Some Secrets Are Just Too Good to Keep

16 September 2014 by Tyler Shendruk

One day while at the British Science Festival, I didn't have a clear story from the press briefings, so I spent the day attending the public talks searching for something to cover. I did eventually find an exciting story but I didn't write about it.

I'm going to be annoyingly oblique in this blog post and I'm sorry about that but you'll see the reasons become clear in a moment.

I went to a presentation that I thought was pretty interesting but by the end of it I was unclear whether or not the material was novel and newsworthy. So after the talk, I approached the presenter with my recorder and note book, and asked her directly. She asked why I was interested in the “newsworthiness” of it and I told her that I was covering the festival for the Financial Times.

She informed me that it was really a few years old, which would have been the end of things, except she then said that she had just concluded an important study that would be high impact. She didn't include the results in the talk because she hadn't wanted to make it public before it was published.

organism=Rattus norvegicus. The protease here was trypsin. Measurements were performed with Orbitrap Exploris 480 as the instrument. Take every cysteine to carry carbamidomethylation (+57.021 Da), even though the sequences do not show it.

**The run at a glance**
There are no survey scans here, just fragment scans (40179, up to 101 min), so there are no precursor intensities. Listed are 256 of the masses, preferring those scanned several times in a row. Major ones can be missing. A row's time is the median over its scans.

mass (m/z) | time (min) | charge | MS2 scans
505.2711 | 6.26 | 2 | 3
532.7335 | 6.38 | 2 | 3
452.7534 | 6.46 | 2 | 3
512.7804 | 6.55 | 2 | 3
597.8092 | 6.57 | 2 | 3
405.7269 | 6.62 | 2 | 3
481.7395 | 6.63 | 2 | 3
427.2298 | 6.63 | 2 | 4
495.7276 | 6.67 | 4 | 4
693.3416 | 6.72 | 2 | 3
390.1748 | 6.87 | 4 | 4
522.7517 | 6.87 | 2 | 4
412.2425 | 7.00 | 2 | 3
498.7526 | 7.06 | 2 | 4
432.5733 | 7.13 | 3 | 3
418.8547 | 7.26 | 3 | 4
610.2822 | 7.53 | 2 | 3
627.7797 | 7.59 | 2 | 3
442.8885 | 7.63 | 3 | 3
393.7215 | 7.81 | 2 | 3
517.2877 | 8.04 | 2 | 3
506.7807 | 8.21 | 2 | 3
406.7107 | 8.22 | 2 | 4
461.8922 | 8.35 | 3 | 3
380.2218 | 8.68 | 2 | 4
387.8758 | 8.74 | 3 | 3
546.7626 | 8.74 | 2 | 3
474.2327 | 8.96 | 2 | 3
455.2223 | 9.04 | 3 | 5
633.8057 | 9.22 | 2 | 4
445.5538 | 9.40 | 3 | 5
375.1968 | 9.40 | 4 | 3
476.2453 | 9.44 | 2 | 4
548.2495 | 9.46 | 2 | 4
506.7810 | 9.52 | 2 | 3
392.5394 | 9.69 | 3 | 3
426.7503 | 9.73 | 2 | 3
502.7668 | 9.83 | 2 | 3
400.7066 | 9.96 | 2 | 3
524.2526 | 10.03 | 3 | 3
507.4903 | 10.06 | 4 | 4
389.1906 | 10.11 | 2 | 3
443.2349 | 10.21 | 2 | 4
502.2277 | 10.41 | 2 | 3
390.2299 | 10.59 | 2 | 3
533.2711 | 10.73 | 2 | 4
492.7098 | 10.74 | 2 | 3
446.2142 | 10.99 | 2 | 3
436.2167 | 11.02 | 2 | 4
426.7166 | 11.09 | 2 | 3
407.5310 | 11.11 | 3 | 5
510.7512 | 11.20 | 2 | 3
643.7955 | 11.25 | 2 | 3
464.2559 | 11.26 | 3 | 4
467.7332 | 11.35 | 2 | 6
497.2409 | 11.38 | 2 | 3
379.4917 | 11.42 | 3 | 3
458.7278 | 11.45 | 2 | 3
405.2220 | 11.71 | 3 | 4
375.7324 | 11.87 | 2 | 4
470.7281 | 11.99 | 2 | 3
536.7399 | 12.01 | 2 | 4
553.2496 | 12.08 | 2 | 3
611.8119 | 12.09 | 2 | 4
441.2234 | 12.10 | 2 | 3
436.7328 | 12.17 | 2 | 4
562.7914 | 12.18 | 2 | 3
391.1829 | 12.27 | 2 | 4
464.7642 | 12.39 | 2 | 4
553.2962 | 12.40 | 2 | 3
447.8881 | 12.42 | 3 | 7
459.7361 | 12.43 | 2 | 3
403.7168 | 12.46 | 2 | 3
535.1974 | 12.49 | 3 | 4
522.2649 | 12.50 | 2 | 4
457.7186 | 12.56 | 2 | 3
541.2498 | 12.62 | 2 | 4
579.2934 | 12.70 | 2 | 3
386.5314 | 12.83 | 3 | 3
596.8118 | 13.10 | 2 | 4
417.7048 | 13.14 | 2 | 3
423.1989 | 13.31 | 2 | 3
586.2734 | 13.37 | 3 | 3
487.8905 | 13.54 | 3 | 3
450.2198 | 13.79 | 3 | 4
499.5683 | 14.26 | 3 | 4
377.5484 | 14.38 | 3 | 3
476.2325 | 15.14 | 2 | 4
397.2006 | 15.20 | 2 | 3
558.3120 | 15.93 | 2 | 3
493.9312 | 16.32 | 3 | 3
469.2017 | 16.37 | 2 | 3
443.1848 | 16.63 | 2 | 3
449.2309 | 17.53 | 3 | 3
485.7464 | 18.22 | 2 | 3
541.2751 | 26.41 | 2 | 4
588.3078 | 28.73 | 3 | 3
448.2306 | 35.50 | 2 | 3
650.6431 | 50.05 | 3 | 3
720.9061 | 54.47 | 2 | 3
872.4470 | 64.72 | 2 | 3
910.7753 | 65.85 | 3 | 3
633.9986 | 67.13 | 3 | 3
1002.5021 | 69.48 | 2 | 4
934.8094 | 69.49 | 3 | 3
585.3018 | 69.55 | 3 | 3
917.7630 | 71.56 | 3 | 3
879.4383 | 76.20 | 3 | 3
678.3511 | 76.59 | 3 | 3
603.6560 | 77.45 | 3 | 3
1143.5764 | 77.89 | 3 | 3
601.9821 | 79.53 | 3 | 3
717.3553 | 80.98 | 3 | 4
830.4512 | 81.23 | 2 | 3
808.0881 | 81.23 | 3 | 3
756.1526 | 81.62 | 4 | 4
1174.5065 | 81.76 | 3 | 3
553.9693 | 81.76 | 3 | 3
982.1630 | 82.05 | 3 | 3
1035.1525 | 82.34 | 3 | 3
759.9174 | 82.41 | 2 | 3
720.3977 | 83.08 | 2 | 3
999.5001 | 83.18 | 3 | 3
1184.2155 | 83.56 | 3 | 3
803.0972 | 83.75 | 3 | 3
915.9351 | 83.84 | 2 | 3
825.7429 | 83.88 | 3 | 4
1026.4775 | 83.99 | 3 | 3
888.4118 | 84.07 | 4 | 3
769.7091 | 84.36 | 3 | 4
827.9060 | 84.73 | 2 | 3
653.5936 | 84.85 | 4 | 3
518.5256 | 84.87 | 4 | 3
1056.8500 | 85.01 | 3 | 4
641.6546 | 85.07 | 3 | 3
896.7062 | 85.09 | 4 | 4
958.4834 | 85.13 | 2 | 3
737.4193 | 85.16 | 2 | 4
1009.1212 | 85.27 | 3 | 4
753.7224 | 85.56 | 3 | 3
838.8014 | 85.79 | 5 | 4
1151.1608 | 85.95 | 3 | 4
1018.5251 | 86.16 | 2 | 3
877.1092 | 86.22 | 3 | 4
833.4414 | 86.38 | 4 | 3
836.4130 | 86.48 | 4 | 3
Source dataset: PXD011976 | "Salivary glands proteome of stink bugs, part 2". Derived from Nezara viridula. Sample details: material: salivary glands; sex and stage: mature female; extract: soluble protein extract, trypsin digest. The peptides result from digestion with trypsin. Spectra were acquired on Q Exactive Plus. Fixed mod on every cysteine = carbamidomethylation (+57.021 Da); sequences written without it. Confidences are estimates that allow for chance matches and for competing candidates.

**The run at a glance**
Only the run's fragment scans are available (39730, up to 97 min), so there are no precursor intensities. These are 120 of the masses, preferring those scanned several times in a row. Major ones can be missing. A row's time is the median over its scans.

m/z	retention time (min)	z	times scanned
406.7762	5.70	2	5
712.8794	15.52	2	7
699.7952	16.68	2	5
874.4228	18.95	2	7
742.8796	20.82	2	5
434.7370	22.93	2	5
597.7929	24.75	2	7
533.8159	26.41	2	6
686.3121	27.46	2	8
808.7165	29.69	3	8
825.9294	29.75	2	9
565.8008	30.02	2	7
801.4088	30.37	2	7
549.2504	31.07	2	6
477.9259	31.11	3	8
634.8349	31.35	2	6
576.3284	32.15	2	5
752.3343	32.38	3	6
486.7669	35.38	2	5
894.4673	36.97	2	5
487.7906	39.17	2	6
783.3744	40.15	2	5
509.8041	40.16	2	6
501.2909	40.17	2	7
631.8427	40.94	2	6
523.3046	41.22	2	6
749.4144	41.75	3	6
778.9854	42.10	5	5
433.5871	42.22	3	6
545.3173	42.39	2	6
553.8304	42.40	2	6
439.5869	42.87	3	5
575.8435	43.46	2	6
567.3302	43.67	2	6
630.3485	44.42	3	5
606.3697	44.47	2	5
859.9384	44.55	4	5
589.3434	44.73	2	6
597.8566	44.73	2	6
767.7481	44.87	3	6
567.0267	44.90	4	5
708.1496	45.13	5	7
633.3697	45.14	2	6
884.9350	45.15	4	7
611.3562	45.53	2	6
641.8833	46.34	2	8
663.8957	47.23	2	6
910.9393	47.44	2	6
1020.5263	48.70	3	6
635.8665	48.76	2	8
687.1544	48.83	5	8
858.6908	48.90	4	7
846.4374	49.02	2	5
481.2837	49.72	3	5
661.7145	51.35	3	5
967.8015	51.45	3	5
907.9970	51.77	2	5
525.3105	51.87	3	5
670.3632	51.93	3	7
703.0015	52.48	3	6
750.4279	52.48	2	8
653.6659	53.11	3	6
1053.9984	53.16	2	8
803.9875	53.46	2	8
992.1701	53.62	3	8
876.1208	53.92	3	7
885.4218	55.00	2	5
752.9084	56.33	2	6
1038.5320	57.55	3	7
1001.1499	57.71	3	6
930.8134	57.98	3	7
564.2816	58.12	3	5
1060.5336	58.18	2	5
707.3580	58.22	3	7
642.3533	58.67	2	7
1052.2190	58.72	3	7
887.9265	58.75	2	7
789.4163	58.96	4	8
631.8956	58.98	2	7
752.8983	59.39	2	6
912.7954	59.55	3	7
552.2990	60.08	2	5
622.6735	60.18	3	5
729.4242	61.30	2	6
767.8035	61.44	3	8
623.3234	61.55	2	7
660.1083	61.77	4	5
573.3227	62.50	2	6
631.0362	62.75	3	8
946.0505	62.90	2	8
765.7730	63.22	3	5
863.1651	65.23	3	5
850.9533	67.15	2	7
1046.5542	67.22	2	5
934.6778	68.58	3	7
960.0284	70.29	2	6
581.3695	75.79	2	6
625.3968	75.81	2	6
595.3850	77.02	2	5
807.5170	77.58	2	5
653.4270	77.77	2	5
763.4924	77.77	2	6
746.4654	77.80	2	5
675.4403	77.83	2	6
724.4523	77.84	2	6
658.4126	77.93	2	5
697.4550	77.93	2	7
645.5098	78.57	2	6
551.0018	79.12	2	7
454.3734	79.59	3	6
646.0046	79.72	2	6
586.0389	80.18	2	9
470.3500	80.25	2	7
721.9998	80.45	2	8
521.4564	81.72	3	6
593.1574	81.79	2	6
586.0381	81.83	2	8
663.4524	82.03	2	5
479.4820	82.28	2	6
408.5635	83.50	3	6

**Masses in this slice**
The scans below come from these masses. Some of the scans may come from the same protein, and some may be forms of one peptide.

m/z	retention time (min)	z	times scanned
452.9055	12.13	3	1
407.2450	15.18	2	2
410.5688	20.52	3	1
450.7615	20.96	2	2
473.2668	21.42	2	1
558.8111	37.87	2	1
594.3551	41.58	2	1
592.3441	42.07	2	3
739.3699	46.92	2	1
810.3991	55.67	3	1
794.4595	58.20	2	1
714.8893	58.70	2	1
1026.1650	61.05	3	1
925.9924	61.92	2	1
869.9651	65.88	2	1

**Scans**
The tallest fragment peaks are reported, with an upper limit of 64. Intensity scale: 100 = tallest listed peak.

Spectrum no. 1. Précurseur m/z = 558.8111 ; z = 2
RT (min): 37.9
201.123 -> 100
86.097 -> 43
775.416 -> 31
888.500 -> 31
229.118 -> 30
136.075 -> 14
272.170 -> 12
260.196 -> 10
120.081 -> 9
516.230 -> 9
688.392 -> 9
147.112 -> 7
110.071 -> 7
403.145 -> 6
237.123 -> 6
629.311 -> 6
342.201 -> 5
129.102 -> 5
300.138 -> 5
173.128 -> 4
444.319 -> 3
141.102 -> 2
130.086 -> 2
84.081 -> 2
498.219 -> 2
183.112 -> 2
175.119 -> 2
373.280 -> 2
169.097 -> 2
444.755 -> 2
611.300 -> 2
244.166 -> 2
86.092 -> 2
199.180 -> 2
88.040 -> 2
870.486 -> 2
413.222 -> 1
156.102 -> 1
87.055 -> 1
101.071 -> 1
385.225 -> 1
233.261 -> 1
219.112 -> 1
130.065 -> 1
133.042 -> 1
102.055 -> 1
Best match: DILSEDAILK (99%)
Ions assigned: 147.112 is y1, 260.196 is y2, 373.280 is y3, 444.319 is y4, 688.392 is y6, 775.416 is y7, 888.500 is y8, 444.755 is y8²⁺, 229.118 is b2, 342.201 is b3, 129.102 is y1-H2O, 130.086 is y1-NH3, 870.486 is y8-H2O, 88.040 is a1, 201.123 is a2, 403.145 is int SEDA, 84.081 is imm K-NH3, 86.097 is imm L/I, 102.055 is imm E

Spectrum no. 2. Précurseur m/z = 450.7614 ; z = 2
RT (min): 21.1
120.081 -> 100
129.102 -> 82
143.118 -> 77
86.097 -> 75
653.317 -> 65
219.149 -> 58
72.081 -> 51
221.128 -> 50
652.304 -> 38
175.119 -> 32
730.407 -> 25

That, as they say, would have been that except she then went on to tell me all about it. She told me the experiment. She told me the method. She told me the results. Whenever I was unclear on something she was saying, I asked her for more details and she explained it to me. It went better than most of my interviews.

By the time she had finished telling me about it and I had turned off my recorder, I had more than enough material to write a very exciting story for the FT on a novel research program that no other journalist even knew about.

I was flabbergasted. She had said that she didn't want to make her work public but then had immediately shared it all with a journalist from the FT!

Scientists, listen to me. Listen to me, scientists. Listen:
Do not do this.

As a journalist, I knew that I was sitting on a good story that would interest my editor and FT readers and would scoop all the other papers. As a fellow scientist, I knew the presenter didn't realize the ramifications of what she had done.

So I buried the story. I did not write it.

I talked to Clive Cookson, my editor, about it and he was super supportive.

I've since contacted the researcher and she's going to keep me up-to-date on the project. I'll even visit her lab before she publishes. Hopefully, I can still write the article that will cover her work and have enough time to do a better job than other journalists, who will have to rely on the press release when it comes.